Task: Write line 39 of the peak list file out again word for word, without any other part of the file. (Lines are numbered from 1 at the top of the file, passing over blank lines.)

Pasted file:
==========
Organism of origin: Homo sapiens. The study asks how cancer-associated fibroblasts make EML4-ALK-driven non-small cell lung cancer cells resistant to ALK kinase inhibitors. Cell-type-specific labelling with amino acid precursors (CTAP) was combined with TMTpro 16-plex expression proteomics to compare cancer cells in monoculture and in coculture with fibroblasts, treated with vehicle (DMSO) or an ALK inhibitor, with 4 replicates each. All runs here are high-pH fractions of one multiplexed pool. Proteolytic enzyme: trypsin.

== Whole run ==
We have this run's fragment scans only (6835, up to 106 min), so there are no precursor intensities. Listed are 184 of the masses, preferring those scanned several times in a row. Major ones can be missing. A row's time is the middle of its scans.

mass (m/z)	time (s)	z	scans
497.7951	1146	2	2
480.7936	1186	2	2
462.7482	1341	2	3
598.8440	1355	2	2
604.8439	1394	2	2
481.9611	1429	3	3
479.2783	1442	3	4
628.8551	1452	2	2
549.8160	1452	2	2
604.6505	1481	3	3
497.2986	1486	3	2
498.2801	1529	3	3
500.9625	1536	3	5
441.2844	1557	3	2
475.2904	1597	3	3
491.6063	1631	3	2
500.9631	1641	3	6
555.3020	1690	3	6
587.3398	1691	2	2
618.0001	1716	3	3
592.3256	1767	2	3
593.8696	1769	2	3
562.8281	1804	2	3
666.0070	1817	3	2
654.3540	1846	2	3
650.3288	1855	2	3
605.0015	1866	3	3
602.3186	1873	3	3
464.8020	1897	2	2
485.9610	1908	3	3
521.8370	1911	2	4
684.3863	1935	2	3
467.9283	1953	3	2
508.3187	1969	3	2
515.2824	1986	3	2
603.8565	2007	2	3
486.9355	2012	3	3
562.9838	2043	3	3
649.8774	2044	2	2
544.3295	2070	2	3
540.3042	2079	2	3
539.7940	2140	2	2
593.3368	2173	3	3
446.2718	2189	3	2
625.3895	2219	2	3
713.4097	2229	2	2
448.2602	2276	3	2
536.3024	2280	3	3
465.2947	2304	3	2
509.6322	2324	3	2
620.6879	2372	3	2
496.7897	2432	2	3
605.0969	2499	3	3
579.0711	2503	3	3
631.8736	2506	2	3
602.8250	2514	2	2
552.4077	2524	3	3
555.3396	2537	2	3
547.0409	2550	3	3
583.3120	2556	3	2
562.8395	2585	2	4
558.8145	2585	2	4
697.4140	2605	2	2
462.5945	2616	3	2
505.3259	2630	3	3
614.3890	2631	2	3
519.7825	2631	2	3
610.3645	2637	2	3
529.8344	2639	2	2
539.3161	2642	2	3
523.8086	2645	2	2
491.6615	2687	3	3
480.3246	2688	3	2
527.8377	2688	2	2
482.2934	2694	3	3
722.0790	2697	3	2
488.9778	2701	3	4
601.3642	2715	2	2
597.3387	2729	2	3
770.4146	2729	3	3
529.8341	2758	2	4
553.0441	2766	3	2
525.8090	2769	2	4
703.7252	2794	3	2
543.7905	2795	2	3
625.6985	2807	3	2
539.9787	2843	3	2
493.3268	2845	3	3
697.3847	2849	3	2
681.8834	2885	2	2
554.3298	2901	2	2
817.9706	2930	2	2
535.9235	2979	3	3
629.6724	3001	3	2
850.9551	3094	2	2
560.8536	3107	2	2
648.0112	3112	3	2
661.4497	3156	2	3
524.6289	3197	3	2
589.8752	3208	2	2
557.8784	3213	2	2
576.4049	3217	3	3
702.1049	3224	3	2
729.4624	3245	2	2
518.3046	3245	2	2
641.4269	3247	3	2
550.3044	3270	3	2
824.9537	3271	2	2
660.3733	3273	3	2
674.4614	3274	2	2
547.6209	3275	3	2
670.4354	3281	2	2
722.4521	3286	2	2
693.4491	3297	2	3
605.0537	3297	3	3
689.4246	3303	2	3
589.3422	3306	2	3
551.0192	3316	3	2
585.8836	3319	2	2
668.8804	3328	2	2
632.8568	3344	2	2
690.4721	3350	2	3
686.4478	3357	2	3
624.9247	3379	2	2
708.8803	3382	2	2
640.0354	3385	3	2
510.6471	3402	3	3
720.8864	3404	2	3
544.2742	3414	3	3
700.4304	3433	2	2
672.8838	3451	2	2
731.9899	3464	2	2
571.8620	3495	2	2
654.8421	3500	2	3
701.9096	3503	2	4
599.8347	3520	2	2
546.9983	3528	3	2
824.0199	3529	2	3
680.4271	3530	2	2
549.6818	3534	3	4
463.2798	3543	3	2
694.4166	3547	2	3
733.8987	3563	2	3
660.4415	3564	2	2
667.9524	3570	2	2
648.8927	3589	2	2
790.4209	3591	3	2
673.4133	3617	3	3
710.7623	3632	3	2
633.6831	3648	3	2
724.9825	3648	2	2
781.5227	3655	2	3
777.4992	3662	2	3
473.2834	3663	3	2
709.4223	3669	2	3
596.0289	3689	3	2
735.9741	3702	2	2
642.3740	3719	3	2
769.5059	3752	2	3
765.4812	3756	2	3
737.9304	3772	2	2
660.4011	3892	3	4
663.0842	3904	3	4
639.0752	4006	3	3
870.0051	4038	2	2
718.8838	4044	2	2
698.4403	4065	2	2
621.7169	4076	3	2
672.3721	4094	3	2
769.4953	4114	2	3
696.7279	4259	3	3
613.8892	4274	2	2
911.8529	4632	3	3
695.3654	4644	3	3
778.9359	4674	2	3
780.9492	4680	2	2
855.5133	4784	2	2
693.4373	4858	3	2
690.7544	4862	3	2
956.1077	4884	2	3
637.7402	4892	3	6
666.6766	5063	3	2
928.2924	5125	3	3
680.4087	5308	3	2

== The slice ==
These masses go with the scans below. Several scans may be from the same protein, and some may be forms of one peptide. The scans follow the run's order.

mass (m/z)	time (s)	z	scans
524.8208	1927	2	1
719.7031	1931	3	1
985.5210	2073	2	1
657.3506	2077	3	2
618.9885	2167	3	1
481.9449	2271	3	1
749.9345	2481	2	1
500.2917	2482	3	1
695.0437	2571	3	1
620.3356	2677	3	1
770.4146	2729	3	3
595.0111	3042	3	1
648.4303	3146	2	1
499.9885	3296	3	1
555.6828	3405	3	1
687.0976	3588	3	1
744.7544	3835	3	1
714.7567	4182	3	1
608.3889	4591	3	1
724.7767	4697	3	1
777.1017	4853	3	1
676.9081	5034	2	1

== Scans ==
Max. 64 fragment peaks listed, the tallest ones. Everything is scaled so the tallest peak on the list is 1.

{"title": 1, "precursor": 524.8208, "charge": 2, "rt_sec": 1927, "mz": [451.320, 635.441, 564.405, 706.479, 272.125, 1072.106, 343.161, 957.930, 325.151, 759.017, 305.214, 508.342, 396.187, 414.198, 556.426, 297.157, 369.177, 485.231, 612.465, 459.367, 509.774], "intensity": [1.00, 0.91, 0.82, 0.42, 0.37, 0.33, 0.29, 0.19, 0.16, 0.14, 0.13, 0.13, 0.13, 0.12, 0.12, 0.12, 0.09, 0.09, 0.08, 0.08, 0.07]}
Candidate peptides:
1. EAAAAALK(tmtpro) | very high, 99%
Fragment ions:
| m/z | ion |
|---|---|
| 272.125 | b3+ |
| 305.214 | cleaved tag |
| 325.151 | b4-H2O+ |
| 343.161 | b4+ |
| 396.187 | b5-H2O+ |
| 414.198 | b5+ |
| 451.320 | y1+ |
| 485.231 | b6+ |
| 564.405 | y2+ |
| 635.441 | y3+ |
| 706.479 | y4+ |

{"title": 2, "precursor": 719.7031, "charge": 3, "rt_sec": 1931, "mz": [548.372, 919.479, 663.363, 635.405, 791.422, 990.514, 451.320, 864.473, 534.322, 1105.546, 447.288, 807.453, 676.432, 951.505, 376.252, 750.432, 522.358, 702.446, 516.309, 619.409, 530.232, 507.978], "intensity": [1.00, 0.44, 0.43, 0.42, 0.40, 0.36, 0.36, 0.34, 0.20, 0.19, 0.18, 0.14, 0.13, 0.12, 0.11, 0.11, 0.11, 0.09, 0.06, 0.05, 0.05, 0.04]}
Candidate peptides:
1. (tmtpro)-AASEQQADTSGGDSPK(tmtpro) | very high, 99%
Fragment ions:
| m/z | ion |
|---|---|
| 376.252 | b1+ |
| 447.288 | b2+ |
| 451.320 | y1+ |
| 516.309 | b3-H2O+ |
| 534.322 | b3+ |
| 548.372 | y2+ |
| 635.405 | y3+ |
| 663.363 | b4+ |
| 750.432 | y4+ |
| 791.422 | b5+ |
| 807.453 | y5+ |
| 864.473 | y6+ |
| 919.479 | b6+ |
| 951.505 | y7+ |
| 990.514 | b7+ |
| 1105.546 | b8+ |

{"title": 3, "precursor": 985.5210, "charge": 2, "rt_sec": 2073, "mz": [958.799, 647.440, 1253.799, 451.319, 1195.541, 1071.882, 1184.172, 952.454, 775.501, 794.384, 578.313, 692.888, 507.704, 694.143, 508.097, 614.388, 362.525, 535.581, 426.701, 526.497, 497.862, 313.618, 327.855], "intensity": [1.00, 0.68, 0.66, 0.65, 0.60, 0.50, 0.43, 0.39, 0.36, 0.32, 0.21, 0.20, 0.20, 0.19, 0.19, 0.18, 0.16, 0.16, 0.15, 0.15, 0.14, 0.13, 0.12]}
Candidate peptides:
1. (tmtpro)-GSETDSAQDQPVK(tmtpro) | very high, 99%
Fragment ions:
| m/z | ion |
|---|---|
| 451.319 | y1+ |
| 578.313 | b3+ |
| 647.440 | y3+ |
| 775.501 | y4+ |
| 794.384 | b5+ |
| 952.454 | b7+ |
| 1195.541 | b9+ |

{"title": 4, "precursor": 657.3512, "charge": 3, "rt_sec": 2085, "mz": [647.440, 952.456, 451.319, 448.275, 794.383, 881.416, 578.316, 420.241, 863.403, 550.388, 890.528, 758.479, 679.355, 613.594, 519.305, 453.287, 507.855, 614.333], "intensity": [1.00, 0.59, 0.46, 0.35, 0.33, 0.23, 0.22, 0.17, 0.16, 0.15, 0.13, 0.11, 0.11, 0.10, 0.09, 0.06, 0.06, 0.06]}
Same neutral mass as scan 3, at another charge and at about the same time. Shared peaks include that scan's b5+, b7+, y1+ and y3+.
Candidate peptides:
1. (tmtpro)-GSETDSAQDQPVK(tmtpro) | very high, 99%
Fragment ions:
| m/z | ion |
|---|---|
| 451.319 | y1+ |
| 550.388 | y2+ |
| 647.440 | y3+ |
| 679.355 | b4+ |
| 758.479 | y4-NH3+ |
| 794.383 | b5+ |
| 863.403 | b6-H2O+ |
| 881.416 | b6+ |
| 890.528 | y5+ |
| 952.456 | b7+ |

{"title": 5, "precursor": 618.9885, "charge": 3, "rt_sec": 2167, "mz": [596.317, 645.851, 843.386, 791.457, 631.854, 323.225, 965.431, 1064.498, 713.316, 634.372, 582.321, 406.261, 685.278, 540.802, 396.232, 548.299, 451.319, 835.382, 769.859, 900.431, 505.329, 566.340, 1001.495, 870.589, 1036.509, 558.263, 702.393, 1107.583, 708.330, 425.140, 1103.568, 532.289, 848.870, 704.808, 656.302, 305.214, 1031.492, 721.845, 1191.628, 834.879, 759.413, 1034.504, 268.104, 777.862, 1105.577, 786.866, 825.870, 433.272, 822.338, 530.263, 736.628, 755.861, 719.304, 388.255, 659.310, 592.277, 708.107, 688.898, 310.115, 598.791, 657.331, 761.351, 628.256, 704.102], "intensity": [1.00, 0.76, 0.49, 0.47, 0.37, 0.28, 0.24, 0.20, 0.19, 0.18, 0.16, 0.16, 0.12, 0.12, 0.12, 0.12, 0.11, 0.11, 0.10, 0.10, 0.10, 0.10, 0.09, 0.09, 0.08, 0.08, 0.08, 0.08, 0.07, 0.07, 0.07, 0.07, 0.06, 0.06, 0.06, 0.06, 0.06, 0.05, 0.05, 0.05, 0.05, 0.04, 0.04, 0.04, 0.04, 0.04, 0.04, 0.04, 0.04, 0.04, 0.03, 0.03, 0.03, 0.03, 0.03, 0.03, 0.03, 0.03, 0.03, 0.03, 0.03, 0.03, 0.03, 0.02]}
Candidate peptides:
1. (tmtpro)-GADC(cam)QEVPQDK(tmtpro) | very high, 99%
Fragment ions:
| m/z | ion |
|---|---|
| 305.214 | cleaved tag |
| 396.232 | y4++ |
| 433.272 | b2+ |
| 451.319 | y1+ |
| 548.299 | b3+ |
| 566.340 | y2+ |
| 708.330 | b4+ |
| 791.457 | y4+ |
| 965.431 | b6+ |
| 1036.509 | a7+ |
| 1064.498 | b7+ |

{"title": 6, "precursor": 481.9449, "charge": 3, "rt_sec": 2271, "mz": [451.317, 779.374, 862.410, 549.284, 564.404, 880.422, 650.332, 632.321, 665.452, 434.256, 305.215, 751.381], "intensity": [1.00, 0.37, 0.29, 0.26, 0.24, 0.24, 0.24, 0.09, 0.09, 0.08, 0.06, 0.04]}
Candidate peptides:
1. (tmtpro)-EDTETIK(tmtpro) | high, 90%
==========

515.2824	1986	3	2